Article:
Publicity Rights Bill Under Consideration In Special Session

May 19, 2016

Credit Michael Hibblen / KUAR News

Gov. Asa Hutchinson’s call for a special session includes legislation to protect a person’s identity or likeness from being used for commercial purposes without their permission. Republican Sen. Jon Woods of Springdale is sponsoring the bill, which is a revised version of a measure vetoed by the governor last year.

Woods says the current bill is a compromise that preserves the rights of individual citizens and news agencies to distribute images they have taken in the general public.

“What we’re trying to do is just protect someone’s identity from being used for commercial profit without their permission. But what we don’t want to do is infringe on individuals’ First Amendment rights and freedom of speech,” he says.

Woods says he wants to pass the bill in the special session because he is not running for another term.

“I won’t be back. So this is my last opportunity to close this chapter because I was the original sponsor of the bill,” he says.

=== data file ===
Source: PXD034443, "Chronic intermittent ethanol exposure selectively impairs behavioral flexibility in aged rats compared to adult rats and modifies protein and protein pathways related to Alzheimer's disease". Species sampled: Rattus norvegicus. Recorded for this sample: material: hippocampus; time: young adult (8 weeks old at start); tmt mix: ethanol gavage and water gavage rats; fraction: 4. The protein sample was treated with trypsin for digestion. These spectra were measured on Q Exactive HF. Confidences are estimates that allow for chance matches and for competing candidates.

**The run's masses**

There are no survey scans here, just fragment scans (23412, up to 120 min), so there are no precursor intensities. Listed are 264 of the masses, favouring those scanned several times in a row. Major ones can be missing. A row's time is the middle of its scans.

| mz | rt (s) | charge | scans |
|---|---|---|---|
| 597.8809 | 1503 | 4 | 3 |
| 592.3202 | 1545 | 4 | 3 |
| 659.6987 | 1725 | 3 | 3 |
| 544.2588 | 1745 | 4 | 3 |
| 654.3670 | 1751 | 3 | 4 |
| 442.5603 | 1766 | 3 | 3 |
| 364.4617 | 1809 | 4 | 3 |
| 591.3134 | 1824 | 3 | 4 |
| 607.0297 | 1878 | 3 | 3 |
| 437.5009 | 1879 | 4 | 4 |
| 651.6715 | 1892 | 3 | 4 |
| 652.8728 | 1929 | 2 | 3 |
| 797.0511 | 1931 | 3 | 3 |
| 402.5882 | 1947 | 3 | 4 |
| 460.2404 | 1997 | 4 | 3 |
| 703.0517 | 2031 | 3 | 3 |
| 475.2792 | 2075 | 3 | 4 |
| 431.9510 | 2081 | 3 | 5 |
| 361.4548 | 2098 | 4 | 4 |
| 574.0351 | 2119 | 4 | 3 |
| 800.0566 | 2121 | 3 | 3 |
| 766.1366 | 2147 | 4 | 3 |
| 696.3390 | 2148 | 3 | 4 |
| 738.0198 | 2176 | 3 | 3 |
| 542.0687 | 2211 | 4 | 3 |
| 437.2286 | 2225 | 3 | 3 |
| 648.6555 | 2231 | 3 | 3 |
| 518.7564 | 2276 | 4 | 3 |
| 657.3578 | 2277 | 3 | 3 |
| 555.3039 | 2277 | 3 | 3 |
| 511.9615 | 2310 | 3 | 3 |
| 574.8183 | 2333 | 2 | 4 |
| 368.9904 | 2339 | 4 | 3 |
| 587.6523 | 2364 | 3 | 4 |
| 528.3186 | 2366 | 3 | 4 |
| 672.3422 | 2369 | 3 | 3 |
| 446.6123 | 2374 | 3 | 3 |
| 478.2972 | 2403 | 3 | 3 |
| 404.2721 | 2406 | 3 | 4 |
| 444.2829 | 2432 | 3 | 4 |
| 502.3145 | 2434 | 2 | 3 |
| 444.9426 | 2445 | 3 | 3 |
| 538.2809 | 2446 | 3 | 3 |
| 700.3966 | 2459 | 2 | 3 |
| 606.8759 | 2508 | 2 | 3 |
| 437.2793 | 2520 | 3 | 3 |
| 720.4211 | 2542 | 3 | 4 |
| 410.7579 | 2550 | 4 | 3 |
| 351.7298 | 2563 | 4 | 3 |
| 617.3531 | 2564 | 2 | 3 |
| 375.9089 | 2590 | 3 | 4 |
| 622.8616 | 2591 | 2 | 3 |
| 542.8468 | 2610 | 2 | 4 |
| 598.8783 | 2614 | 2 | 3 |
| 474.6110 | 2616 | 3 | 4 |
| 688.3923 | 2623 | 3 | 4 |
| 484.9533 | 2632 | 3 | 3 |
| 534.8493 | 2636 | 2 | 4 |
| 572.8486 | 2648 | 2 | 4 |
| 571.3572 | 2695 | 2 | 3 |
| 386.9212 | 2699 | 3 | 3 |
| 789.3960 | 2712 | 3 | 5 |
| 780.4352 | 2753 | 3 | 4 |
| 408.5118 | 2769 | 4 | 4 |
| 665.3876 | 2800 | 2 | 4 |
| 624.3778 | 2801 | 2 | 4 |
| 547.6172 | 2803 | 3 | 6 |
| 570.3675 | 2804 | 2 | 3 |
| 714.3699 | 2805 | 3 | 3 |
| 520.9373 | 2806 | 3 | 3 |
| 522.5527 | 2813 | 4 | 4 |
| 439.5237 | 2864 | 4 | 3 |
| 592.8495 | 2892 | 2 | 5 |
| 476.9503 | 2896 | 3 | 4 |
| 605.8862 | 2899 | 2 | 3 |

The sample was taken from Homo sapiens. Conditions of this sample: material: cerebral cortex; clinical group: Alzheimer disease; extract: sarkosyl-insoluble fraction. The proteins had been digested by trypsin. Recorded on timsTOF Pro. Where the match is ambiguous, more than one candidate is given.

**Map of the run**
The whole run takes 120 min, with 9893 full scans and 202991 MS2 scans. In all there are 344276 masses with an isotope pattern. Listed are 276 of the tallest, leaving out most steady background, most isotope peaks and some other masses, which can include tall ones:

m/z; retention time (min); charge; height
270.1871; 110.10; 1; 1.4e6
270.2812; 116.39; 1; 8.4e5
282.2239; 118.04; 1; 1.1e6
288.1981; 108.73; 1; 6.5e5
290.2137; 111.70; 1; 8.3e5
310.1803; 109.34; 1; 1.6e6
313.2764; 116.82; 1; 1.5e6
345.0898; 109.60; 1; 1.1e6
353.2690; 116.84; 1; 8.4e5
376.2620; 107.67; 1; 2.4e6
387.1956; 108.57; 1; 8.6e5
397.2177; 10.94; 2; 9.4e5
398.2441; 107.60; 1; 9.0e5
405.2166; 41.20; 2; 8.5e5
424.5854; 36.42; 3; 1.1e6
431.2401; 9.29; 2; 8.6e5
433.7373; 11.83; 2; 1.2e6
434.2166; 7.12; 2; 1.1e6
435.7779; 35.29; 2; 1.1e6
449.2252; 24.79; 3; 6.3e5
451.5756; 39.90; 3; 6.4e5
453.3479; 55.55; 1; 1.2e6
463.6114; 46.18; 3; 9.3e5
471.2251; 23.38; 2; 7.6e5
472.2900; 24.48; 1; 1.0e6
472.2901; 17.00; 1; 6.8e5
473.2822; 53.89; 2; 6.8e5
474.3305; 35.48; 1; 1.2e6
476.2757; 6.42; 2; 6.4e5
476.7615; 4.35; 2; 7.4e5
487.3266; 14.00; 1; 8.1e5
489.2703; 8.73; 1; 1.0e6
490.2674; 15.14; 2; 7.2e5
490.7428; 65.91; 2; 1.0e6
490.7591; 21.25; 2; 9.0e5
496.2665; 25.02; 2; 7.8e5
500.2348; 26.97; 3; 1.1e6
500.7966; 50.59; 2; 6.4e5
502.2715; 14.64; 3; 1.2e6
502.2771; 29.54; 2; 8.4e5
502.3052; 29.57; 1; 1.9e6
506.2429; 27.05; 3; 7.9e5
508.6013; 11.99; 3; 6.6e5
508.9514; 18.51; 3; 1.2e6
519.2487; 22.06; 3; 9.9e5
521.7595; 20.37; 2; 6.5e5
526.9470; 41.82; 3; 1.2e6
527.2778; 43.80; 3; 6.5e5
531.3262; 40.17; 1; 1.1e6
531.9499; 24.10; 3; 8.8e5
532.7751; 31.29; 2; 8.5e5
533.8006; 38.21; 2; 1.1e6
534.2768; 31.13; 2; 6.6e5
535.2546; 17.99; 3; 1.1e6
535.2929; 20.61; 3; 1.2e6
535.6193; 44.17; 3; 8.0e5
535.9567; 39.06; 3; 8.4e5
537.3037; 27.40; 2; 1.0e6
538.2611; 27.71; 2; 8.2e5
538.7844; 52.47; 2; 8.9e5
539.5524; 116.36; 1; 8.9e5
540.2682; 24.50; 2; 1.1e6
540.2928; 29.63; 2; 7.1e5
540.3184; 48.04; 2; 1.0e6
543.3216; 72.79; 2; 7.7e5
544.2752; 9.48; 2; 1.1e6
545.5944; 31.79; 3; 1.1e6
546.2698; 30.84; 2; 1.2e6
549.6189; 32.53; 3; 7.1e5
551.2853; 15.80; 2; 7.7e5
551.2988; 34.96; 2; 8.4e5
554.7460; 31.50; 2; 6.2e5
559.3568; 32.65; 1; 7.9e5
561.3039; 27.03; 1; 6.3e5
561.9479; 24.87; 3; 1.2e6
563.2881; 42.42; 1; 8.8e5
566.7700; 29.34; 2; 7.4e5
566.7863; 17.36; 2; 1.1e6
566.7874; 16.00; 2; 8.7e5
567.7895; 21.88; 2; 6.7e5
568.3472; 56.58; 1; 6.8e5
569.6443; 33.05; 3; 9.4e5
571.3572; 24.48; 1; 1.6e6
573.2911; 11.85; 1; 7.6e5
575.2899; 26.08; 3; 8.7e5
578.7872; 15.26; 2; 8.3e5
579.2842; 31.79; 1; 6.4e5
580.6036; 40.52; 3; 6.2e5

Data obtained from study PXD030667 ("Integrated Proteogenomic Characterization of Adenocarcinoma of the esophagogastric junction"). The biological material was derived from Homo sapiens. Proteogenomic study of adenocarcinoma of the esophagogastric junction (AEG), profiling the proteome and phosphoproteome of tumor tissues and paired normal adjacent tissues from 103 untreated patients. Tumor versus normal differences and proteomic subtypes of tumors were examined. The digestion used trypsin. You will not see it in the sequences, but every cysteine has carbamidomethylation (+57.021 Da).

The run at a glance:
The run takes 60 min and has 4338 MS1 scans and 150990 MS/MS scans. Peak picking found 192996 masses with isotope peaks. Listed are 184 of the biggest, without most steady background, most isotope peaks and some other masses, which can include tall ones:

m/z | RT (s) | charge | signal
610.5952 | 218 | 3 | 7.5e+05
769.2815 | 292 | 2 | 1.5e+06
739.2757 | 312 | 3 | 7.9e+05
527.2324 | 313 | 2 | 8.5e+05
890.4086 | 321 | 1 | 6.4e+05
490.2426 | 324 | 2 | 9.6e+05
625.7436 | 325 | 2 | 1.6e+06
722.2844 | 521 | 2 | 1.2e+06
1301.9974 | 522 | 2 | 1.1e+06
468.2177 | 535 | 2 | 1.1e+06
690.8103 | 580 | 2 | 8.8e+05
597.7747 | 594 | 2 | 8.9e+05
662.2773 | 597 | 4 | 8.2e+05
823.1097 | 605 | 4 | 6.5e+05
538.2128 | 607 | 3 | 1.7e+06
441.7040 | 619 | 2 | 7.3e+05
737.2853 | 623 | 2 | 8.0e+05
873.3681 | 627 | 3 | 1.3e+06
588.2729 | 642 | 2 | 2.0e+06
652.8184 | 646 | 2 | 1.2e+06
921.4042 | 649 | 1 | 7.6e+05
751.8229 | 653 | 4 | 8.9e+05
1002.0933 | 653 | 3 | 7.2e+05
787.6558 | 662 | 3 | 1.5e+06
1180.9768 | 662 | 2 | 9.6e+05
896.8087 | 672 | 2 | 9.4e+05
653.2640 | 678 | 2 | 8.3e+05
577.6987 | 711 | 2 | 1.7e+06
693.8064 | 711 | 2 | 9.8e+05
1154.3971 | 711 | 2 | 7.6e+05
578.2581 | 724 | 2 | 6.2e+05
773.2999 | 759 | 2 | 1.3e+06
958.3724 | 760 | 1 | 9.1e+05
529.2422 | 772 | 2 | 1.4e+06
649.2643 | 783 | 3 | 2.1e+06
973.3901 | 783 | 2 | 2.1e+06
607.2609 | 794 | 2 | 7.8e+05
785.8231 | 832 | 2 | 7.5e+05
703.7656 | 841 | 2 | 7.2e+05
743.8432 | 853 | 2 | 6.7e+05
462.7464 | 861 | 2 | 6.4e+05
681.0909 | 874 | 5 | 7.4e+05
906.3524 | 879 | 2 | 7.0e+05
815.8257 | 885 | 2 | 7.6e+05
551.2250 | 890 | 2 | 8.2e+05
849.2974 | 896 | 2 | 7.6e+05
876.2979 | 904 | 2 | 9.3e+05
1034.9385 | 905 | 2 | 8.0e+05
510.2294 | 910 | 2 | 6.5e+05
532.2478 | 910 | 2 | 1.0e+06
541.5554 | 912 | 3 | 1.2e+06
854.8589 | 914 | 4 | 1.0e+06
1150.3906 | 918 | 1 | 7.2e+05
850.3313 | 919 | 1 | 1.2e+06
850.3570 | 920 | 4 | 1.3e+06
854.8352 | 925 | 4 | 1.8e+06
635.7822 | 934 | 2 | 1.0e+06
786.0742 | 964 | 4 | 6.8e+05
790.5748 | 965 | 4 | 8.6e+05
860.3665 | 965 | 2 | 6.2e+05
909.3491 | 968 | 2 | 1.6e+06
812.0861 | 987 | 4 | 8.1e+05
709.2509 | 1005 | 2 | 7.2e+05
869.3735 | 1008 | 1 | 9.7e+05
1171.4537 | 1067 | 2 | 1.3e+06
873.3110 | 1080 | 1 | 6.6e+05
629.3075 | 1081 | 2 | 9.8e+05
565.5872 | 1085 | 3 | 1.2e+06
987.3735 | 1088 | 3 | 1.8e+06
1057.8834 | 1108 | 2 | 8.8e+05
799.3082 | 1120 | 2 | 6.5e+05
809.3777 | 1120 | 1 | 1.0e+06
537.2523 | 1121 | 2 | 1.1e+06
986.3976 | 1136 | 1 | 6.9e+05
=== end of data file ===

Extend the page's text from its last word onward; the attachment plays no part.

The bill was prompted by the family of former Arkansas Razorbacks football coach Frank Broyles, over concerns his likeness could be used without permission on commercial products. The bill is called "The Frank Broyles Publicity Rights Protection Act of 2016." It is supported by the Motion Picture Association of America, Facebook and Google, but is opposed by players associations of several professional sports leagues.

Betsy Broyles Arnold, who runs a foundation for Alzheimer’s caregivers that bears the family name, led the recent push to get a publicity rights bill on the books in Arkansas.

“Everybody should have that right. It’s really not just about us. Everybody in the state of Arkansas should have that right,” she says.

The Motion Picture Association of America originally opposed the measure during the 2015 regular session. But Vans Stevenson, Senior Vice President of Government says the revised bill’s “exemption for expressive works” provides a proper balance between the rights of an individual--such as a celebrity whose image may be in high demand--and the rights of the general public or media groups.

“By [including the exemption], that prevents frivolous and unwarranted and unnecessary litigation that we or others can face, whether that be a newspaper or a book publisher,” Stevenson says.

Stevenson says about half of states have publicity rights laws.